Carbajal v. Hayes Management Services, Inc.

Filing 149

MEMORANDUM DECISION AND ORDER. Plaintiff Maria Angelica Angie Carbajals Motion for Summary Judgment Regarding Hayes Managements Counterclaims (Dkt. 130 ) is GRANTED. Defendant Chris Hayes Motion to Bifurcate (Dkt. 129 ) is DENIED. Signed by Judge B Lynn Winmill. (alw)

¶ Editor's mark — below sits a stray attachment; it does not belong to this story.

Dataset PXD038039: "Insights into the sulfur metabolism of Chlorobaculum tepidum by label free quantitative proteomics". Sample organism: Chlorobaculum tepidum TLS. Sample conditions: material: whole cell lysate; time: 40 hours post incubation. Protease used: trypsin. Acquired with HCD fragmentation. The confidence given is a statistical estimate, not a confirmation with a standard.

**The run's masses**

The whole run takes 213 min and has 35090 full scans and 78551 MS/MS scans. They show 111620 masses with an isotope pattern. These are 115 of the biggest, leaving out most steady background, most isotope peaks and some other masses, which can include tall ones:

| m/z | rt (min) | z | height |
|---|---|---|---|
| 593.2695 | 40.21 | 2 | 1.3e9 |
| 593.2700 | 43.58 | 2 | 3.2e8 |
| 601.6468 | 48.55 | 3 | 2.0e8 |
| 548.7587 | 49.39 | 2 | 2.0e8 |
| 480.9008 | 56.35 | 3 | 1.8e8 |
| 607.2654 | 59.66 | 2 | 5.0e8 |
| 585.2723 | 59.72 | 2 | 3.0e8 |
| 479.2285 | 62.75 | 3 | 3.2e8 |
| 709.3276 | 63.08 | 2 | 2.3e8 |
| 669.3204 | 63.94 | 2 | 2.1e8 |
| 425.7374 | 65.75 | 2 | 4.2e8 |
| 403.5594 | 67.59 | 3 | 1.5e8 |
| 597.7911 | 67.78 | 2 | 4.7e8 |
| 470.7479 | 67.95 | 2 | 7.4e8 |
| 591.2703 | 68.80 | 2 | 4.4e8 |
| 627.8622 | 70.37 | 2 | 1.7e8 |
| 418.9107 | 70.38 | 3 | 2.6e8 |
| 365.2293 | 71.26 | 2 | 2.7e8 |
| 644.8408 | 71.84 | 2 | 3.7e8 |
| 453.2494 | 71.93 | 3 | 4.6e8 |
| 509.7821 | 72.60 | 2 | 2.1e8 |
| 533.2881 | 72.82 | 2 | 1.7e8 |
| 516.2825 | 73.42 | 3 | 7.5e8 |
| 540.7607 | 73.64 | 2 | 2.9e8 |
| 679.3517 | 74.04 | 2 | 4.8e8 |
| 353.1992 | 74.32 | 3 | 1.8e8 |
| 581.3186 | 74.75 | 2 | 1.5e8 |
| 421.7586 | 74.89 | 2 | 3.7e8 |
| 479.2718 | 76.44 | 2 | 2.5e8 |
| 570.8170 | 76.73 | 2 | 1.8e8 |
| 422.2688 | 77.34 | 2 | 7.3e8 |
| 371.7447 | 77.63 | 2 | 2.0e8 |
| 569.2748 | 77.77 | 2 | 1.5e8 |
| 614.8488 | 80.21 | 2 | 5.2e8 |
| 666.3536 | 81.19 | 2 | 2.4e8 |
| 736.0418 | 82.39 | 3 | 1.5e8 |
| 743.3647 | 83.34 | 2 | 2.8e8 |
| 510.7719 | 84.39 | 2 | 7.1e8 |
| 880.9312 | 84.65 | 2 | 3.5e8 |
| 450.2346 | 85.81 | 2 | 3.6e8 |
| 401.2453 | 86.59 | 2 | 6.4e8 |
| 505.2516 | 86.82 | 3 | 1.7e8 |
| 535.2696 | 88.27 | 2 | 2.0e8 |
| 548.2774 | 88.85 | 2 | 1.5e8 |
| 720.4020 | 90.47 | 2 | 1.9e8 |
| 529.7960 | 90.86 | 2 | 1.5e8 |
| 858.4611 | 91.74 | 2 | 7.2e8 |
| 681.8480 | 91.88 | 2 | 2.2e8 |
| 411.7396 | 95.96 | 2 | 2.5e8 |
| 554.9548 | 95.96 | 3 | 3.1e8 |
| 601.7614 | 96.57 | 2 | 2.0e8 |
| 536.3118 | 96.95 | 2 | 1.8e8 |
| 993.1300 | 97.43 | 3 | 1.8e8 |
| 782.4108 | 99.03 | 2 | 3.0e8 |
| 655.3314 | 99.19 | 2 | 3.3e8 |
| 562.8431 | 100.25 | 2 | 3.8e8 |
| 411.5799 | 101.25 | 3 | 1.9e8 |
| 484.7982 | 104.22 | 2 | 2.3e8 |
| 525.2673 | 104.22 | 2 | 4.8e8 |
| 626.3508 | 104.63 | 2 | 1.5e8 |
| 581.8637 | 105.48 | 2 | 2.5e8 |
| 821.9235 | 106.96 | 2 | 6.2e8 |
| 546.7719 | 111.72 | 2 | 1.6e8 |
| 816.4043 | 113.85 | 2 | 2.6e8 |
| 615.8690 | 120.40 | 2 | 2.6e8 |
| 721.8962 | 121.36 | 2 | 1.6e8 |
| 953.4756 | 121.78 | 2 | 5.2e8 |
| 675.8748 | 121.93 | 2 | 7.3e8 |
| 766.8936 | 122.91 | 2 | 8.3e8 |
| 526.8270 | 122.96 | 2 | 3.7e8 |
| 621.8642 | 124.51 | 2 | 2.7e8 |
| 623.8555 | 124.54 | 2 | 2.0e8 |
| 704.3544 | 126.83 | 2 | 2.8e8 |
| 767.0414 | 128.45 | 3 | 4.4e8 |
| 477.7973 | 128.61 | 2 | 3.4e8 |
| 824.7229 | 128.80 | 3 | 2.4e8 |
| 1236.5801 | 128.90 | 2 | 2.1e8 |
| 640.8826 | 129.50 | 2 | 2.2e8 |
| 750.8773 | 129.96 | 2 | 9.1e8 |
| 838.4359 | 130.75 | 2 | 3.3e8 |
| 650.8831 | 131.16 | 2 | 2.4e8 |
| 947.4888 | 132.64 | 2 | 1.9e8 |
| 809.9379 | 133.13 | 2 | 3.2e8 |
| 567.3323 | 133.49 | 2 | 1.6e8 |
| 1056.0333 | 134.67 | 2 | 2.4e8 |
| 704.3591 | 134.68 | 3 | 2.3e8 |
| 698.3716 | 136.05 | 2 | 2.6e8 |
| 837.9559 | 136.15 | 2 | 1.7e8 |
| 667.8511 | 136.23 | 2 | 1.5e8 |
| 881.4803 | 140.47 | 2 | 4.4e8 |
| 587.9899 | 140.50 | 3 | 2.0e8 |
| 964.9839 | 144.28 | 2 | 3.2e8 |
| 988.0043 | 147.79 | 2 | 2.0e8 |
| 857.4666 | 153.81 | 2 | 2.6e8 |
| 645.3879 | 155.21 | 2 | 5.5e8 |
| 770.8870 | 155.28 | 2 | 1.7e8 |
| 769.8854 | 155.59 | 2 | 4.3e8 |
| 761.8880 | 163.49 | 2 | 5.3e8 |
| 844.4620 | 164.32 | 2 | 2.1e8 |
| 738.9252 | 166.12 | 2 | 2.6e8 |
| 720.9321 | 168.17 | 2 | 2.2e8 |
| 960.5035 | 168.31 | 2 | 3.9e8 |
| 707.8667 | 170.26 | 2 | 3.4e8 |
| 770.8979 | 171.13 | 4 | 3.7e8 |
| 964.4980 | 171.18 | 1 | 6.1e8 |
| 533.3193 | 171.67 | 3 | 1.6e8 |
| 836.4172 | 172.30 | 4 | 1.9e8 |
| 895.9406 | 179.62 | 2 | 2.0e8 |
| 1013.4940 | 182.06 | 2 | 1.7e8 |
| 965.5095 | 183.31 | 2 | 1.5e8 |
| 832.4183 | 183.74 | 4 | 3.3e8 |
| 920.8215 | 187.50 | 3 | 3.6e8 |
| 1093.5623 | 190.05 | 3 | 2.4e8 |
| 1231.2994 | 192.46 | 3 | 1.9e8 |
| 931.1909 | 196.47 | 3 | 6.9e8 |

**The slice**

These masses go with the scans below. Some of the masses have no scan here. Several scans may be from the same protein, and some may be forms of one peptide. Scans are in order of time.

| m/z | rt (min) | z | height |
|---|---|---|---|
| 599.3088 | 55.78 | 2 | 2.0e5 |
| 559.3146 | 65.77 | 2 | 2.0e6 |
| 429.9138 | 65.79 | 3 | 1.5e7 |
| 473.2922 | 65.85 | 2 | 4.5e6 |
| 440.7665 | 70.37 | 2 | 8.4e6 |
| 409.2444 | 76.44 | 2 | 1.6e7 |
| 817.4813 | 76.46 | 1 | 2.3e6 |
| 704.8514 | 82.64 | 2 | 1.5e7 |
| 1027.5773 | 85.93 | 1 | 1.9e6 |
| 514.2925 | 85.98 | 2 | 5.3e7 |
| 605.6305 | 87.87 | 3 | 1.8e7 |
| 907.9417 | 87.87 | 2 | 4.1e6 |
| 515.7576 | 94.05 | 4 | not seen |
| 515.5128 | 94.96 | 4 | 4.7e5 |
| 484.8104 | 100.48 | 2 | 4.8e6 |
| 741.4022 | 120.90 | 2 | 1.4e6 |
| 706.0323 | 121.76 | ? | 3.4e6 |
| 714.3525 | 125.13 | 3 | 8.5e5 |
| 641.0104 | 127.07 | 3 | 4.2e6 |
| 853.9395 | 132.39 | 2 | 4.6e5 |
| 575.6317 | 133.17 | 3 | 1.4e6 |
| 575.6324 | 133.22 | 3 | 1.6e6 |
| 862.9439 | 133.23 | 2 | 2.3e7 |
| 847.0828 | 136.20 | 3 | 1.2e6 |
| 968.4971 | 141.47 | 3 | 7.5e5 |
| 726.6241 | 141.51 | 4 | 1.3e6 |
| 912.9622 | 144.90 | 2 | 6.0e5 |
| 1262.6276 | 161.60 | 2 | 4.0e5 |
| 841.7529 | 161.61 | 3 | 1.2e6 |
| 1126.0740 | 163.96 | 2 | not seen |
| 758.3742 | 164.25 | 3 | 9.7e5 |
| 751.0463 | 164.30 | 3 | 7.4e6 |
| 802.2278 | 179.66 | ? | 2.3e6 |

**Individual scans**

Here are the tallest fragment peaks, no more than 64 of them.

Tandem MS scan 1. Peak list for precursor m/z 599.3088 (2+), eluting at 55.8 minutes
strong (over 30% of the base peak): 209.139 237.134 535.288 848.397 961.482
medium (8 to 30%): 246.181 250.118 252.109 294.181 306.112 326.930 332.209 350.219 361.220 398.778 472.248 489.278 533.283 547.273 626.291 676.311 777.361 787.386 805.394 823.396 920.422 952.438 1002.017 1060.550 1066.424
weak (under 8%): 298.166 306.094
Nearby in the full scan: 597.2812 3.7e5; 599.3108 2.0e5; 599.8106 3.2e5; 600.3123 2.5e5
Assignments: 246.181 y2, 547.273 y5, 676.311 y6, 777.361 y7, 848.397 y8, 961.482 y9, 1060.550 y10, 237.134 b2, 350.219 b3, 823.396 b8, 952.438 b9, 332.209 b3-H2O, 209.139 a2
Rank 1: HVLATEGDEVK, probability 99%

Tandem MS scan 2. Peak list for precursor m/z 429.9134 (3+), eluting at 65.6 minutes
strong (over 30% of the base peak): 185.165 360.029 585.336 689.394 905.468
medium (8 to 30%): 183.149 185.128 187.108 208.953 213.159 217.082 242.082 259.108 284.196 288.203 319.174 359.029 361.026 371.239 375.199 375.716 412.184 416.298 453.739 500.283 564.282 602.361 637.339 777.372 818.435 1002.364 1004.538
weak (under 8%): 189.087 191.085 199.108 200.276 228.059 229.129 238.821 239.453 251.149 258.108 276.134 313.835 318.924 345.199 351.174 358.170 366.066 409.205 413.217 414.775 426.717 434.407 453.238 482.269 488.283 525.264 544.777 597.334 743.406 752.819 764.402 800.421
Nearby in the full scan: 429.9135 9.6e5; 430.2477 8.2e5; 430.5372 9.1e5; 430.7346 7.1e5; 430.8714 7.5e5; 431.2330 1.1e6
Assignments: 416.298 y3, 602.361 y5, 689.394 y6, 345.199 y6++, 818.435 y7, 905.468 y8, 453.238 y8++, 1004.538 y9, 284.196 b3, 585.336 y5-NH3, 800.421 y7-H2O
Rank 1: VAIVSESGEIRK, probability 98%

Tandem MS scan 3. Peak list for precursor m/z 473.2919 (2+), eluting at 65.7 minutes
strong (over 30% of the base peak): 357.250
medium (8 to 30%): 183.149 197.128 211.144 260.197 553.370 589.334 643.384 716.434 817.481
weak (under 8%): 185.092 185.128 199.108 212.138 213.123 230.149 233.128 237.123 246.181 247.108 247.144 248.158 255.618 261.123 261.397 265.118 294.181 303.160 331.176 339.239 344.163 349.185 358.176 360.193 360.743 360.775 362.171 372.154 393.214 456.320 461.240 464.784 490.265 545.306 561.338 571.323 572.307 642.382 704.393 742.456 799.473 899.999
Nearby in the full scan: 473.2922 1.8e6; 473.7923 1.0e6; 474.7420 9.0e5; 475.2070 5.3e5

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Case 4:19-cv-00287-BLW Document 149 Filed 01/17/23 Page 1 of 16 UNITED STATES DISTRICT COURT IN THE DISTRICT OF IDAHO MARIA ANGELICA “ANGIE” CARBAJAL, Plaintiff, Case No. 4:19-cv-00287-BLW v. HAYES MANAGEMENT SERVICE, INC.; HAYES TAX & ACCOUNTING SERVICES, INC.; and CHRIS HAYES, MEMORANDUM DECISION AND ORDER Defendants. HAYES MANAGEMENT SERVICE, INC., Counter-claimant, vs. MARIA ANGELICA “ANGIE” CARBAJAL, Counter-respondent. INTRODUCTION Carbajal filed this action against her former employer, Defendant Hayes Management Service, Inc., alleging claims for hostile work environment and retaliation in violation of Title VII and the Idaho Human Rights Act. Carbajal later MEMORANDUM DECISION AND ORDER - 1 Case 4:19-cv-00287-BLW Document 149 Filed 01/17/23 Page 2 of 16 amended her complaint to add as defendants Chris Hayes, Hayes Management’s president and owner, and Hayes Management Services, Inc., which purchased Hayes Management’s assets during the pendency of this litigation, as well as to add a claim for constructive trust against all defendants. Defendant Hayes Management also asserts counterclaims against Carbajal for breach of an oral, “undocumented” employment agreement, tortious interference with prospective economic advantage, and punitive damages. Carbajal alleges the counterclaims are frivolous and were only filed to retaliate against her. Before the Court are Defendant Chris Hayes’ Motion to Bifurcate, joined by Defendant Hayes Management, Inc. (Dkt. 129) and Plaintiff Maria Angelica “Angie” Carbajal’s Motion for Summary Judgment Regarding Hayes Management’s Counterclaims (Dkt. 130). The Court has determined oral argument would not significantly assist the decisional process and will decide the motion without a hearing. For the reason discussed below, the Court grants Carbajal’s motion for summary judgment on Hayes Management’s counterclaims and denies Hayes’ Motion to Bifurcate. MOTION FOR SUMMARY JUDGMENT Carbajal worked for Hayes Management from January 2012 until August 2017, when she was terminated. Compl. ¶¶ 8, 28, Dkt. 1. She alleges that Hayes Management’s president and owner, Chris Hayes, subjected her to unwanted MEMORANDUM DECISION AND ORDER - 2 Case 4:19-cv-00287-BLW Document 149 Filed 01/17/23 Page 3 of 16 sexual comments and other conduct, creating a hostile work environment. Id. ¶¶ 39, 40. She further alleges that Hayes retaliated against her for reporting the sexual harassment and hostile work environment during her employment with Hayes Management and for filing this lawsuit. Id. ¶¶ 49-51. After Carbajal filed her original complaint, Hayes Management answered Carbajal’s complaint and filed three counterclaims: (1) Count One, Breach of Terms of Employment, of Covant [sic] Not to Compete and of Implied Covenant of Good Faith and Fair Dealing; (2) Count Two, Tortious Interference with Prospective Economic Advantage; and (3) Count Three, Punitive Damages for Oppressive, Malicious and Outrageous Conduct. Carbajal seeks summary judgment on all three claims, arguing the claims lack any legal or factual basis. 1. Legal Standard Summary judgment is appropriate where a party can show that, as to any claim or defense, “there is no genuine dispute as to any material fact and the movant is entitled to judgment as a matter of law.” Fed. R. Civ. P. 56(a). One of the principal purposes of the summary judgment “is to isolate and dispose of factually unsupported claims . . . .” Celotex Corp. v. Catrett, 477 U.S. 317, 323–24 (1986). It is “not a disfavored procedural shortcut,” but is instead the “principal tool[ ] by which factually insufficient claims or defenses [can] be isolated and prevented from going to trial with the attendant unwarranted consumption of MEMORANDUM DECISION AND ORDER - 3 Case 4:19-cv-00287-BLW Document 149 Filed 01/17/23 Page 4 of 16 public and private resources.” Id. at 327. “[T]he mere existence of some alleged factual dispute between the parties will not defeat an otherwise properly supported motion for summary judgment.” Anderson v. Liberty Lobby, Inc., 477 U.S. 242, 247–48 (1986). There must be a genuine dispute as to any material fact—a fact “that may affect the outcome of the case.” Id. at 248. The evidence must be viewed in the light most favorable to the non-moving party, and the Court must not make credibility findings. Id. at 255. Direct testimony of the non-movant must be believed, however implausible. Leslie v. Grupo ICA, 198 F.3d 1152, 1159 (9th Cir. 1999). On the other hand, the Court is not required to adopt unreasonable inferences from circumstantial evidence. McLaughlin v. Liu, 849 F.2d 1205, 1208 (9th Cir. 1988). The moving party bears the initial burden of demonstrating the absence of a genuine dispute as to material fact. Devereaux v. Abbey, 263 F.3d 1070, 1076 (9th Cir. 2001) (en banc). To carry this burden, the moving party need not introduce any affirmative evidence (such as affidavits or deposition excerpts) but may simply point out the absence of evidence to support the nonmoving party's case. Fairbank v. Wunderman Cato Johnson, 212 F.3d 528, 532 (9th Cir. 2000). This shifts the burden to the non-moving party to produce evidence sufficient to support a jury verdict in her favor. Devereaux, 263 F.3d at 1076. The non-moving party must go beyond the pleadings and show “by her [ ] affidavits, or MEMORANDUM DECISION AND ORDER - 4 Case 4:19-cv-00287-BLW Document 149 Filed 01/17/23 Page 5 of 16 by the depositions, answers to interrogatories, or admissions on file” that a genuine dispute of material fact exists. Celotex, 477 U.S. at 324. However, the Court is “not required to comb through the record to find some reason to deny a motion for summary judgment.” Carmen v. San Francisco Unified Sch. Dist., 237 F.3d 1026, 1029 (9th Cir. 2001) (quotation omitted). Instead, the “party opposing summary judgment must direct [the Court's] attention to specific triable facts.” Southern California Gas Co. v. City of Santa Ana, 336 F.3d 885, 889 (9th Cir. 2003). 2. Discussion A. Breach of Contract Hayes Management alleges that “Carbajal was privy to an oral (undocumented) employment contract with Hayes Management,” which terms Hayes Management alleges include the “HMS General Rules of Conduct” and the “Hayes Management Services, Inc. Employee Non-Compete Agreement. Hayes Management further alleges that Carbajal breached this oral, “undocumented” contract (1) “by enticing clients to stop using the services of Hayes Management,” (2) “by soliciting clients of Hayes Management to seek the payroll, tax return preparation, business consulting, etc. services elsewhere,” and (3) by “encouraging Zak Warran to form Pearl Professional Services, Inc., on September 11, 2017, in which [Carbajal] has participated since at least September 22, 2017 through August 31, 2019.” Counterclaim ¶¶ 74-80, Dkt. 4. MEMORANDUM DECISION AND ORDER - 5 Case 4:19-cv-00287-BLW Document 149 Filed 01/17/23 Page 6 of 16 Under Idaho law, “[t]he elements for a claim for breach of contract are: (a) the existence of the contract, (b) the breach of the contract, (c) the breach caused damages, and (d) the amount of those damages.” Mosell Equities, LLC v. Berryhill & Co., 297 P.3d 232, 241 (Idaho 2013). Hayes Management carries the burden of proving the existence of a contract and the fact of its breach. O'Dell v. Basabe, 810 P.2d 1082, 1099 (Idaho 1991). Yet, Hayes Management has submitted no evidence establishing the existence of the “oral (undocumented) contract” with Carbajal or that she breached the alleged agreement. In fact, Hayes Management submitted no evidence at all in support of its breach of contract claim but instead only addresses Carbajal’s legal challenges to its claims – as if Carbajal had merely filed a motion to dismiss, and Hayes Management could rest merely on its pleadings. But it cannot. Federal Rule of Civil Procedure 56(d) requires parties to support their factual positions concerning a motion for summary judgment by citing evidence in the record: “[a] party asserting a fact that cannot be or is genuinely disputed must support the assertion by: (A) citing to particular parts of the materials in the record, including depositions, documents, electronically stored information, affidavits or declarations, stipulations (including those made for purposes of the motion only), admissions, interrogatory answers, or other materials; or (B) showing that the materials cited do not establish the absence or presence of a genuine dispute, or MEMORANDUM DECISION AND ORDER - 6 Case 4:19-cv-00287-BLW Document 149 Filed 01/17/23 Page 7 of 16 that an adverse party cannot produce admissible evidence to support the fact.” Fed. R. Civ. P. 56(d). “If a party fails to properly support an assertion of fact or fails to properly address another party’s assertion of fact as required by Rule 56(c),” Rule 56(e) empowers the Court to simply deem facts not addressed or supported undisputed and grant summary judgment if, considering those undisputed facts, the movant is entitled to it. Fed. R. Civ. P. 56(e)(2) & (3). Here, Hayes Management has failed to submit any evidence to support its allegations that an oral contract existed or that Carbajal “entic[ed] clients to stop using the services of Hayes Management,” or that she “solicited” Hayes Management’s clients to seek payroll or other services “elsewhere,” or that she encouraged Zak Warran to form Pearl Professional Services, Inc. By contrast, Carbajal has submitted evidence in support of her motion for summary judgment affirmatively disputing the allegations. Thus, even assuming such conduct would constitute a breach of the alleged employment agreement, Hayes Management has failed to raise a genuine dispute of material fact; as a result, the Court grants summary judgment on Hayes Management’s counterclaim for breach of the employment agreement against Carbajal to the extent they rest on these allegations. To the extent Hayes Management suggests that Carbajal’s taking a position with Pearl Professional Services – a fact she does not dispute – constitutes a breach of the alleged covenants not to compete, this claim also fails because Hayes MEMORANDUM DECISION AND ORDER - 7 Case 4:19-cv-00287-BLW Document 149 Filed 01/17/23 Page 8 of 16 Management fails to identify any contractual term that Carbajal breached. The alleged “Non-Compete Agreement” (again assuming it’s enforceable) specifically states that “[Hayes Management] does not intend to prevent anyone working with the same type of business for another employer.” Dkt. 6-3 at 1. Instead, the agreement says that its “directive…is to stop a former employee of [Hayes Management] from starting their own business, whether as a sole proprietor, shareholder in a corporation or partner/member in a partnership or Limited Liability Company from immediately competing with [Hayes Management] and/or trying to solicit [Hayes Management] customers. Id. Hayes Management, however, fails to allege or submit evidence that Carbajal started a competing business but only that she “participated” in one. Such conduct does not violate the terms of the alleged noncompete. This claim will therefore be dismissed as well. B. Breach of the Covenant of Good Faith and Fair Dealing As part of its breach of contract claim, Hayes Management alleges that Carbajal breached the covenant of good faith and fair dealing. Idaho law recognizes a cause of action for breach of an implied covenant of good faith and fair dealing. Jenkins v. Boise Cascade Corp., 108 P.3d 380, 389 (2005). Such a covenant is found in all employment agreements, including employment at-will relationships. Id. at 389–90. The covenant requires the parties to perform, in good faith, the obligations required by their agreement. Fox v. Mountain W. Elec., 52 MEMORANDUM DECISION AND ORDER - 8 Case 4:19-cv-00287-BLW Document 149 Filed 01/17/23 Page 9 of 16 P.3d 848, 855–56 (2002). An action by one party that violates, qualifies or significantly impairs any benefit or right of the other party under an employment contract whether express or implied, violates the covenant. Jenkins, 141 Idaho at 243, 108 P.3d at 390. In this case, Hayes Management, yet again, has failed to submit any evidence showing that it did not receive the benefits and rights granted to it under any alleged employment contract with Carbajal. Since Hayes Management fails to show that Carbajal impaired any rights or benefits to it under the alleged terms of employment, Hayes Management has no claim for breach of the covenant of good faith and fair dealing. See Cantwell v. City of Boise, 191 P.3d 205, 214 (2008). C. Tortious Interference with Prospective Economic Advantage Hayes Management’s claim for tortious interference with contract also fails. The elements of such a claim are: (1) The existence of a valid economic expectancy; (2) knowledge of the expectancy on the part of the interferer; (3) intentional interference inducing termination of the expectancy; (4) the interference was wrongful by some measure beyond the fact of the interference itself (i.e. that the defendant interfered for an improper purpose or improper means); and (5) resulting damage to the plaintiff whose expectancy has been disrupted. Highland Enterprises, Inc. v. Barker, 986 P.2d 996, 1004 (1999). MEMORANDUM DECISION AND ORDER - 9 Case 4:19-cv-00287-BLW Document 149 Filed 01/17/23 Page 10 of 16 Hayes Management alleges that it had a “valid economic expectancy from the productivity of its staff,” as well as a “valid economic expectancy from the sale of its payroll business (including clientele), then pending.” It further alleges that Carbajal, aware of these “expectancies,” “intentionally acted to sow seeds of discontent and discord among the other, remaining staff members of Hayes Management since at least August 2017, in order to exact the vengeance that she stated on August 31, 2017,” and that she solicited payroll clients from Hayes Management. Counterclaim ¶¶ 86-95. But, even assuming that Hayes Management has stated a valid economic expectancy that would support a claim for tortious interference with prospective economic advantage (which is seriously questionable), it again submits no evidence to support this claim or to refute the evidence submitted by Carbajal. Nothing in the record supports Hayes Management’s assertion that Carbajal did anything to intentionally “sow seeds of discontent and discord” among the other Hayes Management staff members or that Carbajal “spirited away payroll clients from Hayes Management in August 2017 and the 24 ensuing months.” Hayes Management therefore fails to raise a genuine issue of material fact on this claim as well. 3. Punitive Damages The Court will also grant summary judgment on Hayes Management’s “claim” for punitive damages because there is no legal basis for as a stand-alone MEMORANDUM DECISION AND ORDER - 10 Case 4:19-cv-00287-BLW Document 149 Filed 01/17/23 Page 11 of 16 punitive damages claim: “A prayer for punitive damages is not a stand-alone cause of action, but flows from an underlying cause of action, such as a breach of contract or a tort, when the conduct of a party meets the threshold level of being oppressive and outrageous.” Boise Tower Associates LLC v. Washington Capital Joint Master Trust, Case No. CV-03-141-S-MHW, 2006 WL 1749656, at *12 (D. Idaho June 22, 2006). Furthermore, under Idaho law, “a party cannot make a claim for punitive damages in its prayer for relief; rather, the claim must be made by a pretrial motion to amend.” Doe v. Cutter Biological, a Div. of Miles Inc., 844 F. Supp. 602, 609 (D. Idaho 1994) (citing Idaho Code § 6–1604(2) (1990)). The claim for punitive damages is therefore dismissed. MOTION TO BIFURCATE 1. Background Nearly three years ago, in February 2020, Hayes Management filed a renewed motion for summary judgment, seeking dismissal of Carbajal’s Title VII claims on the grounds that Hayes Management did not have 15 “employees” for 20 or more weeks in 2015 or 2016 and therefore did not meet the definition of an “employer” under Title VII. The Court denied the summary judgment motion in a decision entered on June 4, 2020, finding genuine issues of material fact precluded summary judgment on the issue. Since the Court’s denial of the summary judgment motion, Carbajal amended her complaint to add as defendants Chris Hayes based MEMORANDUM DECISION AND ORDER - 11 Case 4:19-cv-00287-BLW Document 149 Filed 01/17/23 Page 12 of 16 on alter-ego liability and Hayes Management Services, Inc., which purchased Hayes Management’s assets during the pendency of this litigation, based on successor liability, as well as a claim for constructive trust against all defendants. Chris Hayes, with Hayes Management’s concurrence, now asks the Court to bifurcate the issues at trial, such that the issue of whether Hayes Management meets the definition of “employer” under Title VII is tried first—before the jury hears any other evidence related to Carbajal’s hostile work environment and retaliation claims, as well as the ancillary claims for alter-ego liability, successor liability, and constructive trust. 2. Legal Standard In the normal course of litigation, all claims and issues in a civil action are presented for resolution in one trial. Rule 42(b), however, empowers courts to bifurcate a trial for any one of the following reasons: (1) “convenience”; (2) “to avoid prejudice”; or (3) “to expedite and economize.” Fed.R.Civ.P. 42(b). Under this rule, a district court has broad discretion to determine whether bifurcation is appropriate. Sadid v. Idaho State Univ., No. 4:11-CV-00103-BLW, 2013 WL 6073634, at *1 (D. Idaho Nov. 18, 2013) (citing Zivkovic v. S. Cal. Edison Co., 302 F.3d 1080, 1088 (9th Cir. 2002)). “Absent some experience demonstrating the worth of bifurcation, separation of issues for trial is not to be routinely ordered.” MEMORANDUM DECISION AND ORDER - 12 Case 4:19-cv-00287-BLW Document 149 Filed 01/17/23 Page 13 of 16 Id. (quoting Fed.R.Civ.P. 42(b) (advisory committee notes to the 1966 amendment) (cleaned up). The party seeking bifurcation bears the burden of convincing the Court to exercise its discretion. Does I-XIX v. Boy Scouts of Am., No. 1:13-CV-00275BLW, 2019 WL 914130, at *1 (D. Idaho Feb. 25, 2019). Factors to consider are whether separate trials would expedite disposition, conserve judicial resources, avoid prejudice, and avoid duplication of evidence. See Thorndike ex rel. Thorndike v. Daimlerchrysler Corp., 220 F.R.D. 6, 7-8 (D. Me. 2004). 3. Discussion Hayes argues that bifurcation would avoid undue prejudice and promote judicial economy without causing undue delay as Carbajal can simply pursue her hostile work environment and retaliation claims under the IHRA in a state forum if the jury finds that Hayes Management does not meet the definition of an employer under Title VII. The Court disagrees. “[B]ifurcation may well be warranted when resolution of a single issue may be dispositive of the entire case,” Sadid, 2013 WL 6073634, at *1; see also Jinro Am. Inc. v. Secure Invs., Inc., 266 F.3d 993, 998 (9th Cir.), opinion amended on denial of reh'g, 272 F.3d 1289 (9th Cir. 2001) (“Under Rule 42(b), the district court has broad discretion to bifurcate a trial to permit deferral of costly and possibly unnecessary proceedings pending resolution of potentially dispositive MEMORANDUM DECISION AND ORDER - 13 Case 4:19-cv-00287-BLW Document 149 Filed 01/17/23 Page 14 of 16 preliminary issues.”). Such is not the case here, however. Even if Carbajal fails to establish that Hayes Management qualifies as an “employer” under Title VII, her nearly identical hostile work environment and retaliation claims under the IHRA would still need to be resolved. Hayes attempts to gloss over this fact by saying that Carbajal can simply pursue these claims in a state forum. But the dismissal of all federal claims “does not divest the district court of its power to exercise supplemental jurisdiction unless those claims were absolutely devoid of merit or obviously frivolous.” Satey v. JPMorgan Chase & Co., 521 F.3d 1087, 1091 (9th Cir. 2008). Rather, supplemental jurisdiction allows “courts to handle cases involving state-law claims in the way that will best accommodate the values of economy, convenience, fairness, and comity.” Id. (quoting Carnegie–Mellon Univ. v. Cohill, 484 U.S. 343, 351 (1988)) (internal quotation marks and brackets omitted). In this case, the Court finds that judicial economy, convenience, fairness, and comity would be best served if the Court were to retain jurisdiction over the state law claims even if all the federal claims were dismissed in a bifurcated trial. This case has been pending for three years. Discovery has been completed on all claims, and the dispositive motion deadline has passed without Hayes Management seeking summary judgment on Carbajal’s claims under Title VII. All Carbajal’s claims will therefore be set for trial, and, apart from the 15-employee requirement MEMORANDUM DECISION AND ORDER - 14 Case 4:19-cv-00287-BLW Document 149 Filed 01/17/23 Page 15 of 16 under Title VII, Carbajal’s state law claims under the IHRA are identical to her federal law claims – meaning the exact same evidence will support both her Title VII and IHRA claims. In addition, this case had involved significant pretrial motion practice, and the Court is quite familiar with the claims and the parties. Under these circumstances, it would undermine rather than promote the values of economy, convenience, fairness, and comity to remand this case to state court after a full trial on the 15-employee requirement. As the Court would retain jurisdiction over Carbajal’s state law claims regardless of whether Hayes Management prevailed in a first trial on the 15employee issue, none of the Rule 42(b) factors weigh in favor in bifurcation. At most, bifurcation may mitigate some prejudice to Hayes Management in that bifurcation would “allow the jury to determine the 15-employee issue untainted by evidence the jury might hear later as to the sexual harassment claims,” Hayes Br., p. 7, Dkt. 129-1. But this is simply the nature of a case involving sexual harassment claims, and there is nothing about this case that would otherwise warrant bifurcation. “Jurors routinely serve as impartial factfinders in cases that involve sensitive, even life-and-death matters,” and, “[i]n those cases, as in all cases, juries are presumed to follow the court’s instructions.” CSX Transp., Inc. v. Hensley, 556 U.S. 838, 841 (2009). This is just another routine case involving some sensitive issues. MEMORANDUM DECISION AND ORDER - 15 Case 4:19-cv-00287-BLW Document 149 Filed 01/17/23 Page 16 of 16 In short, the Court finds that bifurcation will not further the goals set out in Rule 42(b). Hayes’ motion will therefore be denied. ORDER IT IS ORDERED that: 1. Plaintiff Maria Angelica “Angie” Carbajal’s Motion for Summary Judgment Regarding Hayes Management’s Counterclaims (Dkt. 130) is GRANTED. 2. Defendant Chris Hayes’ Motion to Bifurcate (Dkt. 129) is DENIED. DATED: January 17, 2023 _________________________ B. Lynn Winmill U.S. District Court Judge MEMORANDUM DECISION AND ORDER - 16